Creating Fake Reviews

Creating Fake Reviews

Creating fake reviews is often a part of BHSEO strategy to receive backlinks.[1] Nowadays, it is easy to outsource SEO jobs to India, Bangladesh, Philippines or China. Many SEO experts from the micro job markets in third world countries will write fake reviews for a small fee ranging from one to ten dollars. They may also provide reviews even though they have not used the products or services.[2] They get backlinks from high PR sites so that they attract more traffic to websites, which is an important factor in terms of SEO strategy. Such actions including paid tweeting, are also arguably example of misleading or deceptive conduct under section 18 of the ACL.

 

Examples of where such behaviour has been deemed misleading or deceptive conduct include the conduct of the South Australian Tourist Commission when they paid celebrities to tweet their followers as if they had visited Kangaroo Island and had a good time even though they had not been to Kangaroo Island as claimed. The Australian Competition and Consumer Commission (‘ACCC’) said that celebrities do not have a duty to disclose paid sponsorships but such endorsements should not mislead people or make people think that celebrities have been somewhere if they have not.[3] Also, the ACCC took legal action against CityMove, which was penalised for a total of $30,600 because they had fabricated customer testimonials on Google Plus and YouTube.[4]  These examples clearly shows that SEO companies which provide fake reviews for their clients (small business owners) are in breach of section 18 of the ACL if the fake review mislead consumers and cause loss or damages as a result of the deceptive conduct.

 

In Australian Competition and Consumer Commission v P & N Pty Ltd,[5]  the Federal Court concluded that P & N Pty Ltd and P & N NSW Pty Ltd, which were trading under the name of "Euro Solar" and Worldwide Energy and Manufacturing Pty Ltd (‘WEMA’) which was known as "Australian Solar Panel", were liable for a penalty of $125,000 for their misleading and deceptive conduct. The court found that the company published fake testimonials as well as fake reviews on YouTube, testimonials and review which were not written by genuine customers of the companies. Also, the court added that the representation by P & N Pty Ltd and P & N NSW Pty Ltd was misleading or deceptive, or likely to mislead or deceive as the solar panels were made in Australia in fact they were made in China.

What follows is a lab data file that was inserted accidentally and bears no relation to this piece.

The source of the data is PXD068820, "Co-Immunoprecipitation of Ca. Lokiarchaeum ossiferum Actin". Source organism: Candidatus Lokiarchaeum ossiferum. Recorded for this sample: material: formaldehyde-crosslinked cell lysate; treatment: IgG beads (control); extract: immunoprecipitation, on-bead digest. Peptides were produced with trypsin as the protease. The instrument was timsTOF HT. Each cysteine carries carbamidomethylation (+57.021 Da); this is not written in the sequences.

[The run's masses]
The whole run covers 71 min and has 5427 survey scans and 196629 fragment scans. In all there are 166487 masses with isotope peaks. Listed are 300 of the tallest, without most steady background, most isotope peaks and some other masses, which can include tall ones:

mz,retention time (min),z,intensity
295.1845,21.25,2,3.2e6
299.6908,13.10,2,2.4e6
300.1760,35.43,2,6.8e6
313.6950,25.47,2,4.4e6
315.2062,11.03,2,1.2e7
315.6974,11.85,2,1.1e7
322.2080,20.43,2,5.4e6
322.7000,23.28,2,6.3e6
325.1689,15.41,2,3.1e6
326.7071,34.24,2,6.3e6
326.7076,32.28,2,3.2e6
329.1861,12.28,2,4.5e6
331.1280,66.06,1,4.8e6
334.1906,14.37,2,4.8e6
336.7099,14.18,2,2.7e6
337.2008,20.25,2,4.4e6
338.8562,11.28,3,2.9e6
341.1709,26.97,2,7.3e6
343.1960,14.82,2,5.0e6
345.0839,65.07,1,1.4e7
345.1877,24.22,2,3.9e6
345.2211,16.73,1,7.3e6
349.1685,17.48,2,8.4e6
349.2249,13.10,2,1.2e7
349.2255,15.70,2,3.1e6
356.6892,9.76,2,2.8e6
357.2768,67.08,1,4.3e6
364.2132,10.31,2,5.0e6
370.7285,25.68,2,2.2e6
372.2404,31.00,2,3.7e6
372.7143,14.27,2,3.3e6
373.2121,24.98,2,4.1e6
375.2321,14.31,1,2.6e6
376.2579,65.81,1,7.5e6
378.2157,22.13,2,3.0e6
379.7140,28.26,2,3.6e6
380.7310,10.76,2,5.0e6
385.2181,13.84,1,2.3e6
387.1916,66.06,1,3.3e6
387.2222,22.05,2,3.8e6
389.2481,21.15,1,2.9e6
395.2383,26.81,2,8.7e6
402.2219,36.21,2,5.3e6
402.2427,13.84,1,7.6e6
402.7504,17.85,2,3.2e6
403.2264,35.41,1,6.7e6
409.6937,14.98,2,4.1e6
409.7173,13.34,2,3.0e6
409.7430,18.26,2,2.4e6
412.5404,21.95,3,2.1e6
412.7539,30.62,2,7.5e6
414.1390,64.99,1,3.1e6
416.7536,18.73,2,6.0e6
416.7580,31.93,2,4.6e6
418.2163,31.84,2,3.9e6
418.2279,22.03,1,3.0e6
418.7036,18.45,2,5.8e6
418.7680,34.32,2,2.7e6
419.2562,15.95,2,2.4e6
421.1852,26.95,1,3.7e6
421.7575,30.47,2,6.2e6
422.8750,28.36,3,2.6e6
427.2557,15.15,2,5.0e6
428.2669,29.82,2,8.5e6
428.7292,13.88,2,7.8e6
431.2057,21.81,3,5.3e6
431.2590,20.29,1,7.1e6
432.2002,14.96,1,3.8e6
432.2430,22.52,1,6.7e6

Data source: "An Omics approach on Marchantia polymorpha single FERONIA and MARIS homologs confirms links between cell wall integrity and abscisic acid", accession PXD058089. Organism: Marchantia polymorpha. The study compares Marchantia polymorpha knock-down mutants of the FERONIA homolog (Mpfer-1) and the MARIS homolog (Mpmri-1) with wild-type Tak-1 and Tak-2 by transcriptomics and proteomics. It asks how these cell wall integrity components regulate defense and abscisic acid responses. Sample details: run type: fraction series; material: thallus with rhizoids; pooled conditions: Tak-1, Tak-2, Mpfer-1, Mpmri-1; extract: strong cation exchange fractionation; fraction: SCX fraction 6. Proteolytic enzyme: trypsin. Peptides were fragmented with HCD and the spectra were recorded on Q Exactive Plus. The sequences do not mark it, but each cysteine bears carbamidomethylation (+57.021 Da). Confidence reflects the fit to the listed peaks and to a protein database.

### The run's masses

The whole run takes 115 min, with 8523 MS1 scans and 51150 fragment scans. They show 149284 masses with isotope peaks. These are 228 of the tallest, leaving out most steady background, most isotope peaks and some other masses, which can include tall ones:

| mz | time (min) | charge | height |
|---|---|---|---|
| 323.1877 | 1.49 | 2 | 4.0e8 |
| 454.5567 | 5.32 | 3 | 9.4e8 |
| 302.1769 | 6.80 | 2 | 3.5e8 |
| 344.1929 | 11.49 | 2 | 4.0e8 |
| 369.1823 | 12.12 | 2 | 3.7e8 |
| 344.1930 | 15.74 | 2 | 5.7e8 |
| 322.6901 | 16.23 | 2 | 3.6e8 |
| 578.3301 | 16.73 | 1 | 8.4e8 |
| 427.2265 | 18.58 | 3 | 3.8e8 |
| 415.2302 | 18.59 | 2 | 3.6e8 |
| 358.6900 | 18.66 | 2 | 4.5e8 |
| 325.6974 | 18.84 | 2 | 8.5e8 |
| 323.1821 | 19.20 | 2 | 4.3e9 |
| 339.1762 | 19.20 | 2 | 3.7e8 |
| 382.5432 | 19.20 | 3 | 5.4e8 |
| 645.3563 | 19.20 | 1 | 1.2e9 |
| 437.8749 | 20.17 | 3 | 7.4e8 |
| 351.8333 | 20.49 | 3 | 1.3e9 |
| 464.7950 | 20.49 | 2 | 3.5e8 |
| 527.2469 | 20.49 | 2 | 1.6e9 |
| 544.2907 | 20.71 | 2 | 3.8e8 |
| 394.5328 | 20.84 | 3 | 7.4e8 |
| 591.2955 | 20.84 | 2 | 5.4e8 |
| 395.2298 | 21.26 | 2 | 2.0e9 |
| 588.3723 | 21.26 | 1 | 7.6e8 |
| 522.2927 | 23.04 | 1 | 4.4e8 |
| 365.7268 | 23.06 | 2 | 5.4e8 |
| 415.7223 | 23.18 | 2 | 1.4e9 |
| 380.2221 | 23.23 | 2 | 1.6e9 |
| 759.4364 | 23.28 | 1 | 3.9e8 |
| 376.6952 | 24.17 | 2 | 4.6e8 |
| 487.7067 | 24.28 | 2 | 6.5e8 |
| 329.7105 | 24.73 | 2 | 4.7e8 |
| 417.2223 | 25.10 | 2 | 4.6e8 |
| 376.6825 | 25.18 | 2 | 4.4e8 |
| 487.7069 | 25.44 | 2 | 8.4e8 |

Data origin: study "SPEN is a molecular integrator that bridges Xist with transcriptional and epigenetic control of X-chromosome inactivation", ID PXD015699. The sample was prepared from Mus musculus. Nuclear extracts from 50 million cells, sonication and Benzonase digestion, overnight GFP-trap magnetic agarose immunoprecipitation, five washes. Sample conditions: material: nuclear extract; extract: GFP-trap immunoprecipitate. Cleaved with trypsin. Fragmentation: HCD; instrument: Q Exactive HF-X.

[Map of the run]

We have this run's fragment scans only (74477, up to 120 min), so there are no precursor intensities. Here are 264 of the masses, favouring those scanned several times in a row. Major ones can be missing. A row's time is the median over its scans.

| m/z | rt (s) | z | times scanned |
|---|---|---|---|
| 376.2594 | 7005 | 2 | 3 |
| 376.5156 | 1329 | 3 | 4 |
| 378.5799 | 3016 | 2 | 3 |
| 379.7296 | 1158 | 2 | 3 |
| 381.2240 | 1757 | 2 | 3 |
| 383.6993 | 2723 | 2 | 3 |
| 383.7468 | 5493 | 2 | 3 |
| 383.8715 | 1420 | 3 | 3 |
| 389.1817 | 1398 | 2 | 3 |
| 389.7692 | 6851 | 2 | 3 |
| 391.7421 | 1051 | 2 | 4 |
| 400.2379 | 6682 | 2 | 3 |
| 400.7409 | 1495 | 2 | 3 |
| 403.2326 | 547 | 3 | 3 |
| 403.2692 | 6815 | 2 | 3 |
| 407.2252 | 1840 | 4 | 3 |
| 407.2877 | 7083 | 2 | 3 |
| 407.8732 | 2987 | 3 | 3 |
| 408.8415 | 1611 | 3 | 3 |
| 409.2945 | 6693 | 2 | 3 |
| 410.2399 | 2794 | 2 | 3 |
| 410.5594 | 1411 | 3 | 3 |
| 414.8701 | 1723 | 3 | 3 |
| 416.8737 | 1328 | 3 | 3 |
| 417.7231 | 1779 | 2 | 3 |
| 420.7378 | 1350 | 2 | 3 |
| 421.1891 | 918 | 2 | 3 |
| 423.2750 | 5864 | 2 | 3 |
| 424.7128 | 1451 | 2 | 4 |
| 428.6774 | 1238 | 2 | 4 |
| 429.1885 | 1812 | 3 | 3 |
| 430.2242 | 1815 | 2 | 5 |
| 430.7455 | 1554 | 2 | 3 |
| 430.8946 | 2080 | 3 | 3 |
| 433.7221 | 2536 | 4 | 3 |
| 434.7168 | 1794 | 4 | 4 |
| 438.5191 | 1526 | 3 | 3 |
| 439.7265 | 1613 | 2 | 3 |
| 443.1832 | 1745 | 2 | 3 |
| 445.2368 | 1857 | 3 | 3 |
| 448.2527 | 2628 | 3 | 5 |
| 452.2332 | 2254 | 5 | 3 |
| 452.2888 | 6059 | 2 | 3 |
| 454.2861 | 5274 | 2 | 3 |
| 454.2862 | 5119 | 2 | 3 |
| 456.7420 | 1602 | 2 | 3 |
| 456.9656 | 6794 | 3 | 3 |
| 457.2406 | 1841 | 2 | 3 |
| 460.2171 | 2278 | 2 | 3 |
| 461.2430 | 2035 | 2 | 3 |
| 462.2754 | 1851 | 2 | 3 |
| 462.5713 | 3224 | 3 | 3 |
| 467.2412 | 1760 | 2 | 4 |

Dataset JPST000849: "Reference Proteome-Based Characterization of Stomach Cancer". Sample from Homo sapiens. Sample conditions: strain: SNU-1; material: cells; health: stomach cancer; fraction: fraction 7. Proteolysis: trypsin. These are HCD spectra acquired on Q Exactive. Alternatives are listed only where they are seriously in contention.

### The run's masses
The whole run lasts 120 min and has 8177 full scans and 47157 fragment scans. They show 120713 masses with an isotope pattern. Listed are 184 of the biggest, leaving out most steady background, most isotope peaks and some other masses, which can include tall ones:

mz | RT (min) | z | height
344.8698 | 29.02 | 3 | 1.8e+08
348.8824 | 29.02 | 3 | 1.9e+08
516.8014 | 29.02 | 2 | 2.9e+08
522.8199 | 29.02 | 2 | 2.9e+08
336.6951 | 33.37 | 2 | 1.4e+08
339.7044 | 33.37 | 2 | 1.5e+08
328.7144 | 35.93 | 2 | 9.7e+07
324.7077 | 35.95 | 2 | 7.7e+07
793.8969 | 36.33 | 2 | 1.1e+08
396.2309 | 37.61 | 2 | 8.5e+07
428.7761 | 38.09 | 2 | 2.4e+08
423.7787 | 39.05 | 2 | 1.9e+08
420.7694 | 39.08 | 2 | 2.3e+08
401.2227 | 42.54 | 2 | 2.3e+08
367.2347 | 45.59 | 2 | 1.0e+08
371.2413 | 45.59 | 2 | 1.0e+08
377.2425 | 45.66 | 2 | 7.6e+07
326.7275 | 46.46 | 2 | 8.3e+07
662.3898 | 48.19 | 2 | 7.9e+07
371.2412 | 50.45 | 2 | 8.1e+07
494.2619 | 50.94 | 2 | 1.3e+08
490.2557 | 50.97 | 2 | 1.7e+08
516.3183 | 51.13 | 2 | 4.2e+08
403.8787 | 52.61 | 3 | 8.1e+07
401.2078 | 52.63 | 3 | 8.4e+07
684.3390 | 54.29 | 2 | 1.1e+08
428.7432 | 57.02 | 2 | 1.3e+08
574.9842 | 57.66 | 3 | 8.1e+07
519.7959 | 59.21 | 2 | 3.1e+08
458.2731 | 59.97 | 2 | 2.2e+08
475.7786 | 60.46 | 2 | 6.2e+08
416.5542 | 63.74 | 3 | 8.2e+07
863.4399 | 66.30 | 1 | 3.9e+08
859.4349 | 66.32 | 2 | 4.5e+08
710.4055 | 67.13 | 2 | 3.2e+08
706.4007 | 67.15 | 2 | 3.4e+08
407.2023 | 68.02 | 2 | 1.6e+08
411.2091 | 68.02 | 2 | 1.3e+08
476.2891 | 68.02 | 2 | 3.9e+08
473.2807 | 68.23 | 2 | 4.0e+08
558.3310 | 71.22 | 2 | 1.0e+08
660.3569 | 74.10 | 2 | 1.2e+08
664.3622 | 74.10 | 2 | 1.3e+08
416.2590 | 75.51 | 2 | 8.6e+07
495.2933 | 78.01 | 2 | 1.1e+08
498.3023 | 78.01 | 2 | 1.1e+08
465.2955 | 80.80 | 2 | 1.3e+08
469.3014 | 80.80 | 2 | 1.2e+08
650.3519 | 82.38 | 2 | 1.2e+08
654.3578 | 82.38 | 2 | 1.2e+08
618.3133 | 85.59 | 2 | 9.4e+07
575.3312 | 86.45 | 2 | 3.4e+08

Read more here: https://www.amazon.com/SEO-Law-Australian-Intellectual-companies/dp/0995380112/ref=sr_1_1?ie=UTF8&qid=1482204283&sr=8-1&keywords=seo+law


 

[1]Matt McGee, SEO Companies Fined Over Fake Reviews (23 September 2013) <http://searchengineland.com/seo-companies-fined-over-fake-reviews-172526 >. One of the most common ways to get quality backlinks from the niche markets (narrow group) to pay online community owners, bloggers or webmasters to write promotional articles about products, or positive reviews of products or services.

[2] The common platforms that they leave reviews on are Amazon, Apple App Store and Google Play Store.

[3] Mark Pearson and Mark Polden, The Journalist's Guide to Media Law: A handbook for communicators in a digital world (Allen & Unwin, 2014), 462.

[4] Frank Chung, ACCC cracks down on fakes reviews (30 July 2015) <http://www.news.com.au/finance/small-business/accc-cracks-down-on-fake-reviews/news-story/eb8d6c1fc7a2599a4ed4ec26ffe9fb2a>. This was in addition to a previous penalty of $6,600 they received in 2011, for publishing false testimonials on the website movingreview.com.au which is created by CityMove.

[5] Australian Competition and Consumer Commission v P & N Pty Ltd [2014] FCA 6.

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